While greater cybersecurity measures will likely be put in place in the near future, this does not help the vehicles that are currently vulnerable to attack.

Vehicle hacking methods and capabilities

Some hacking attacks occur when a criminal gains physical access to a vehicle. The criminal may use a thumb drive to install viruses on the vehicle or steal information out of the vehicle’s systems. However, most hacking methods are currently conducted remotely where a criminal uses a cellular network, Wi-Fi access, or the manufacturer’s backend system to complete their attack.

Once a vehicle is hacked, the criminal can do many things that may threaten your safety and jeopardize your privacy, including:

  • Remotely track your vehicle
  • Disable your brakes
  • Cause you to accelerate
  • Manipulate vehicle diagnostics to force you to get repairs you do not really need
  • Increase your key fob range
  • Download your driving data
  • Access your smartphone
  • Manipulate your windshield wipers



The solution to ease your fears and concerns for preventing these hacking attacks is for the automotive industry to establish clear standards and abide by them. They should also work collaboratively with software developers to ensure that information is not vulnerable. When considering the issue of protection from cyberattacks, it will require cooperation with all affected parties to achieve sustainable results.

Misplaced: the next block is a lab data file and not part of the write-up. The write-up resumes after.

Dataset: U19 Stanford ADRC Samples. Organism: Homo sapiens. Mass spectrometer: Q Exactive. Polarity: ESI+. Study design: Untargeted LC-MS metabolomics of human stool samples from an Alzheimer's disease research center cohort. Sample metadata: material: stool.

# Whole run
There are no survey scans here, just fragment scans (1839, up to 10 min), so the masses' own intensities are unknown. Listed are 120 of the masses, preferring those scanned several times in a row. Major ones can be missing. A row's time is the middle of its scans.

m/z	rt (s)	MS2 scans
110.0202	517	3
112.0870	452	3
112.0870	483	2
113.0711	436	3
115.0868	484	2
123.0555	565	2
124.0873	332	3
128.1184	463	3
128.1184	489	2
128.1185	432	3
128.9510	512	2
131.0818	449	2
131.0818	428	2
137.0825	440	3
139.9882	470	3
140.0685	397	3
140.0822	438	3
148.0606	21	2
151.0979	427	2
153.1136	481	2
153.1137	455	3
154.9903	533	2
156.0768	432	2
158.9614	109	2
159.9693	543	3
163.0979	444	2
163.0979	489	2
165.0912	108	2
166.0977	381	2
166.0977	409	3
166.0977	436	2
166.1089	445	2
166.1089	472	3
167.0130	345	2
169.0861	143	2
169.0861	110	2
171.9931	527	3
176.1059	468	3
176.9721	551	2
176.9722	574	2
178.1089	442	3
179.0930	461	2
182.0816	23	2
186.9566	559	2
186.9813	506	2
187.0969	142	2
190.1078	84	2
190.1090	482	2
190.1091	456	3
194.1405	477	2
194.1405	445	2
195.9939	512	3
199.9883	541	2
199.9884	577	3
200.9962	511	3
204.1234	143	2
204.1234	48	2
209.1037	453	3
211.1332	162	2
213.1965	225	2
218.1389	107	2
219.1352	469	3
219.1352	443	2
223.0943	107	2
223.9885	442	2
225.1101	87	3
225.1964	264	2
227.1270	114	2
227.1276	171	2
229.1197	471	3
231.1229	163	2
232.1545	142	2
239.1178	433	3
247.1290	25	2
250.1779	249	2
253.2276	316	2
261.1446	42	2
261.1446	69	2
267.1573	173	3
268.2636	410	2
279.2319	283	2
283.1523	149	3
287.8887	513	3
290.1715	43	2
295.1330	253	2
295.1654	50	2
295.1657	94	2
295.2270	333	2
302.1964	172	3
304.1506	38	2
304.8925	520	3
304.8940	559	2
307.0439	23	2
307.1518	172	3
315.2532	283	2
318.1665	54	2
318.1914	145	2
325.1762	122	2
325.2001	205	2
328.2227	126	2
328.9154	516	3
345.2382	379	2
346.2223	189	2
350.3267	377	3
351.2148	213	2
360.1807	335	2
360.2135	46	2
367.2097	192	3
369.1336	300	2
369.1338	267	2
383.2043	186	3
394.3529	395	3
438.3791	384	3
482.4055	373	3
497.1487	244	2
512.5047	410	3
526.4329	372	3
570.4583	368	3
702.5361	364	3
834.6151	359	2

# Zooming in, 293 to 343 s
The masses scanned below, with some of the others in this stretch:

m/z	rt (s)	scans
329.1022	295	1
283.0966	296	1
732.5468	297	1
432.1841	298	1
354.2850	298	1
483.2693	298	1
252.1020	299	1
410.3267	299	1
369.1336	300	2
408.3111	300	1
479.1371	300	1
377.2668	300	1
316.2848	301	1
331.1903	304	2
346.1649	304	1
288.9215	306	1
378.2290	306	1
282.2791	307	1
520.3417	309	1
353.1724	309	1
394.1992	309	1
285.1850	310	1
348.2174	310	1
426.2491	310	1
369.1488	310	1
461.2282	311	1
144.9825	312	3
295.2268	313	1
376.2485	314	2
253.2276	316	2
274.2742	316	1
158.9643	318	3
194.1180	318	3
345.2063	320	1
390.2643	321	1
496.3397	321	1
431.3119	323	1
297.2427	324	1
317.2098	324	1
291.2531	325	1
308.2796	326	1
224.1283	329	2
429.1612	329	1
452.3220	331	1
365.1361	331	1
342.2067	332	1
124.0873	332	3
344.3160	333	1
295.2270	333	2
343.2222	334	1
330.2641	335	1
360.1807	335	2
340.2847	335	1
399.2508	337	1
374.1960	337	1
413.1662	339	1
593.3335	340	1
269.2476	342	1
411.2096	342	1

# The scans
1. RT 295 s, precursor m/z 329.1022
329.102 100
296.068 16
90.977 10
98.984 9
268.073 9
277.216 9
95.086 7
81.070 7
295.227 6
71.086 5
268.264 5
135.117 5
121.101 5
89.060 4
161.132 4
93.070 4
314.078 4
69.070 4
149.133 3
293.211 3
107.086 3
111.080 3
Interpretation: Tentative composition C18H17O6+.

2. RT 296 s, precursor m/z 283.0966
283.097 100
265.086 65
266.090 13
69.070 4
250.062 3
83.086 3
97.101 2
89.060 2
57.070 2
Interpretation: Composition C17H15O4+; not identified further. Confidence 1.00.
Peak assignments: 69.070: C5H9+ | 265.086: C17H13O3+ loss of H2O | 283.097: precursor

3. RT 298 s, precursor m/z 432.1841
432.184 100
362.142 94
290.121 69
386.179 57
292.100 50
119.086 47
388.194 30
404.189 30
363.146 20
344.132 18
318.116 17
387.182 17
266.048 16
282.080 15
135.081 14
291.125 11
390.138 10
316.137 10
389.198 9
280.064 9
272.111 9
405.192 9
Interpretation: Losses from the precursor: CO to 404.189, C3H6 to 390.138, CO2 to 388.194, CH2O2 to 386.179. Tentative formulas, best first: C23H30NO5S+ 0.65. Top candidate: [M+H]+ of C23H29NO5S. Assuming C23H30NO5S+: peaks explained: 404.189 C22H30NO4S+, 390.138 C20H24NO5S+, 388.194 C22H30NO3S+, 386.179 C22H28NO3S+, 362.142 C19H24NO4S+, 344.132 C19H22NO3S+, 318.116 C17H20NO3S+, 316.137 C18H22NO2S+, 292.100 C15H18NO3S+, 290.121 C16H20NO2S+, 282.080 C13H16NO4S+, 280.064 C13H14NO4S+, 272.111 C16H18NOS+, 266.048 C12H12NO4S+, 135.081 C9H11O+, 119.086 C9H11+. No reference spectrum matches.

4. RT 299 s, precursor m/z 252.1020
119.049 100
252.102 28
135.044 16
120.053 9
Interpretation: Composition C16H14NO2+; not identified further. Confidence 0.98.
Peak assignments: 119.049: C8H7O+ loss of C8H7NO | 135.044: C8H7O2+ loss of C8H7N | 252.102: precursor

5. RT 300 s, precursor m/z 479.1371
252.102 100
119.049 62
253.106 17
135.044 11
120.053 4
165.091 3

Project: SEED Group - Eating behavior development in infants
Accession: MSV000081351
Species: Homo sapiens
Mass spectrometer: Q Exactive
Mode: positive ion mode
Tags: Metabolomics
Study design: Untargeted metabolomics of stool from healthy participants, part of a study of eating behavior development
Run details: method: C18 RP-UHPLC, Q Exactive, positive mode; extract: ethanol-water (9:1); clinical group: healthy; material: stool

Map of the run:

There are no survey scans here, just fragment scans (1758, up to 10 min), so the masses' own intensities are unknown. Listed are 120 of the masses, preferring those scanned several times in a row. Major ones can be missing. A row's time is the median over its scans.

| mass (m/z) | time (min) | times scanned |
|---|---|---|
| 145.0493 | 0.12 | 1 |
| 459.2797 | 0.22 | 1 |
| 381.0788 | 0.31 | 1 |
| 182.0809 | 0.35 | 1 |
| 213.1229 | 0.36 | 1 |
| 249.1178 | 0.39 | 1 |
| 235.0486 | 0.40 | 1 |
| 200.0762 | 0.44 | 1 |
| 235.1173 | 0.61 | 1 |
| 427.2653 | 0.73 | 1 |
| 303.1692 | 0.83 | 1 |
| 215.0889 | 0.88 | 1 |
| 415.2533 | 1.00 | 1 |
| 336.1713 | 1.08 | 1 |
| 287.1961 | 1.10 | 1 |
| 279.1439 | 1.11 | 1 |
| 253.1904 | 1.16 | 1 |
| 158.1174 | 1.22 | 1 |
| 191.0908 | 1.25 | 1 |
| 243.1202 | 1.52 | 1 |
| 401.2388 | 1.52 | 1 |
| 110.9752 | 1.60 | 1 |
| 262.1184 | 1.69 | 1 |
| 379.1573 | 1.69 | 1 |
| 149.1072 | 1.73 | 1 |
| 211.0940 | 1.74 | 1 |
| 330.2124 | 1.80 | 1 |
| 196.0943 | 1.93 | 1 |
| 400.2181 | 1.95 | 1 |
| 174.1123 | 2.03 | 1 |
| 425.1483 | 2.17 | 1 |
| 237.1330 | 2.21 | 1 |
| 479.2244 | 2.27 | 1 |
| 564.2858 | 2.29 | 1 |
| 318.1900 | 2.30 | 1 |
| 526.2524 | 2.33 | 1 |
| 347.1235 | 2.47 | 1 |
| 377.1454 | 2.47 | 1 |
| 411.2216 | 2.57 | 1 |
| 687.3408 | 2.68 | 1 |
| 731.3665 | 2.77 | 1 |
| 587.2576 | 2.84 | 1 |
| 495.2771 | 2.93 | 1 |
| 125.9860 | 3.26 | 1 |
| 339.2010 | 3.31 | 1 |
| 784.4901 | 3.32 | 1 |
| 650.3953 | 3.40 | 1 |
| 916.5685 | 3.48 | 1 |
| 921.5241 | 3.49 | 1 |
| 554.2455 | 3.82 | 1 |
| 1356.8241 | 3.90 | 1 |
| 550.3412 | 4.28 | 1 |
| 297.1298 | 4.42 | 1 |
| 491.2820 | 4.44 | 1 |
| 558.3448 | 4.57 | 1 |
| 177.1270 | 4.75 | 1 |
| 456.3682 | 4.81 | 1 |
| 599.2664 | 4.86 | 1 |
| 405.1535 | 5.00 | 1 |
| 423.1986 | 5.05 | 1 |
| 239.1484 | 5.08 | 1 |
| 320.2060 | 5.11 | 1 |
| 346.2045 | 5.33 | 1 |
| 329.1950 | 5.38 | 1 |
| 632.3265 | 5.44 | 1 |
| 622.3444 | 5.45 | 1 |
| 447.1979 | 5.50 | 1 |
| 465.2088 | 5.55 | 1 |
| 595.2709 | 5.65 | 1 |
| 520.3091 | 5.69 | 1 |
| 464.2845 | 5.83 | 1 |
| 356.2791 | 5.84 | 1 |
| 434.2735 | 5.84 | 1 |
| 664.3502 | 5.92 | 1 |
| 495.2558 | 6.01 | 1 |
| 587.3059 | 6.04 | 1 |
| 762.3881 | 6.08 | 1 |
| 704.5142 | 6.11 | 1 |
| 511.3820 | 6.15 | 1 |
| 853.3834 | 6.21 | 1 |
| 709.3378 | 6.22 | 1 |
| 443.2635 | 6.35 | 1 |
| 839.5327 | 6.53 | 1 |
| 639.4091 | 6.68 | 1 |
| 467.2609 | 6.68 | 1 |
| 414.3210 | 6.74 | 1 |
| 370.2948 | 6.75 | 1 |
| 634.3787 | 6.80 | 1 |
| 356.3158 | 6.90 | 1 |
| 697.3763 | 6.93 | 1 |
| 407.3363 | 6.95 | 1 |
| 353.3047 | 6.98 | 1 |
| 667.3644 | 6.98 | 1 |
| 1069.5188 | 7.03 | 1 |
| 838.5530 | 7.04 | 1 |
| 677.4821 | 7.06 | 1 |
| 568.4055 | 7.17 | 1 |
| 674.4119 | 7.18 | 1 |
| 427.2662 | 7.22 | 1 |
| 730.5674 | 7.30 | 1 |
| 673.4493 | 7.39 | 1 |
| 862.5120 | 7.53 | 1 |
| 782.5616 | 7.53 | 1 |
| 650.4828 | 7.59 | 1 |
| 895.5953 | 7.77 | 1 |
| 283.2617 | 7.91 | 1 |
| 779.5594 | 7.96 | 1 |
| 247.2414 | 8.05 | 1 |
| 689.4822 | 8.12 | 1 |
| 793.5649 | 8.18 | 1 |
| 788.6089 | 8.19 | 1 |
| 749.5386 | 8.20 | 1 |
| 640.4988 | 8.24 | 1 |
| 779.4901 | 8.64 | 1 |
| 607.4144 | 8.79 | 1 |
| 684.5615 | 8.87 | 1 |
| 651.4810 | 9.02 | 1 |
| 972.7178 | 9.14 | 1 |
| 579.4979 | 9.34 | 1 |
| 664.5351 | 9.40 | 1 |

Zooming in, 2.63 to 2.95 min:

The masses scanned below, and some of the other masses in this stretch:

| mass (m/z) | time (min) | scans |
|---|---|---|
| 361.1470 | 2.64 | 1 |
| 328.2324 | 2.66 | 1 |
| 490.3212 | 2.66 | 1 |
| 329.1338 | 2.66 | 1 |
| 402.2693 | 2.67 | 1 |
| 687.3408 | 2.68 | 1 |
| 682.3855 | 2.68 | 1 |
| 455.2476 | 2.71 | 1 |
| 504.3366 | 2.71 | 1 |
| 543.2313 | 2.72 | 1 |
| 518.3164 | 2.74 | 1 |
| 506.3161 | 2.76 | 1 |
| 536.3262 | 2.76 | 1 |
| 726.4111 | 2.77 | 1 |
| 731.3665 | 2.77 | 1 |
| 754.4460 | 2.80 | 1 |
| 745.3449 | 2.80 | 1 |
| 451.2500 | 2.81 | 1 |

Tips to prevent cybersecurity risks

Until the automotive industry takes a stance to protect your privacy, it is incumbent on you to minimize the risk you face. Some tips to prevent cybersecurity risks include:

  •  Use a VIN check tool – You can use this tool to identify and authenticate the car and its user. This can help you avoid purchasing or renting a vehicle that has had previous issues.
  • Stay up to date on vehicle recalls – Pay attention to recall notices that you receive since the manufacturer may not learn about cyber vulnerabilities until after the vehicles have gone on the market.
  • Apply software updates – Set your software to update automatically so that you will instantly receive security patches as soon as they are available.
  • Do not modify your vehicle’s software – If you install a remote or wireless system that disables or monitors your vehicle, you will be at the greatest risk since hackers may be able to remotely access your systems.
  • Limit the apps you install for your vehicle – Avoid untrusted apps and avoid using unsecured connections when operating your vehicle’s web browser. Your manufacturer may not know about the potential security vulnerabilities of third-party servicers.
  • Use reputable shops when getting repairs – Since one of the potential sources of hacked vehicles can come from auto repair shops, be sure that you only use a shop you trust. Unscrupulous mechanics or auto shop owners can take advantage of their physical access to your vehicle to hack into it.

If you suspect that your vehicle has been hacked, contact your manufacturer immediately.


Using these tips above can help you minimize cybersecurity risks to your vehicle until auto manufacturers are able to catch up.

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Written by Patrick Peterson

Patrick Peterson is a writer/editor at AutoDetective. Born and raised in the automotive world. He’s a passionate writer who crafts exquisite content pieces about everything related to cars and bikes.

December 13, 2020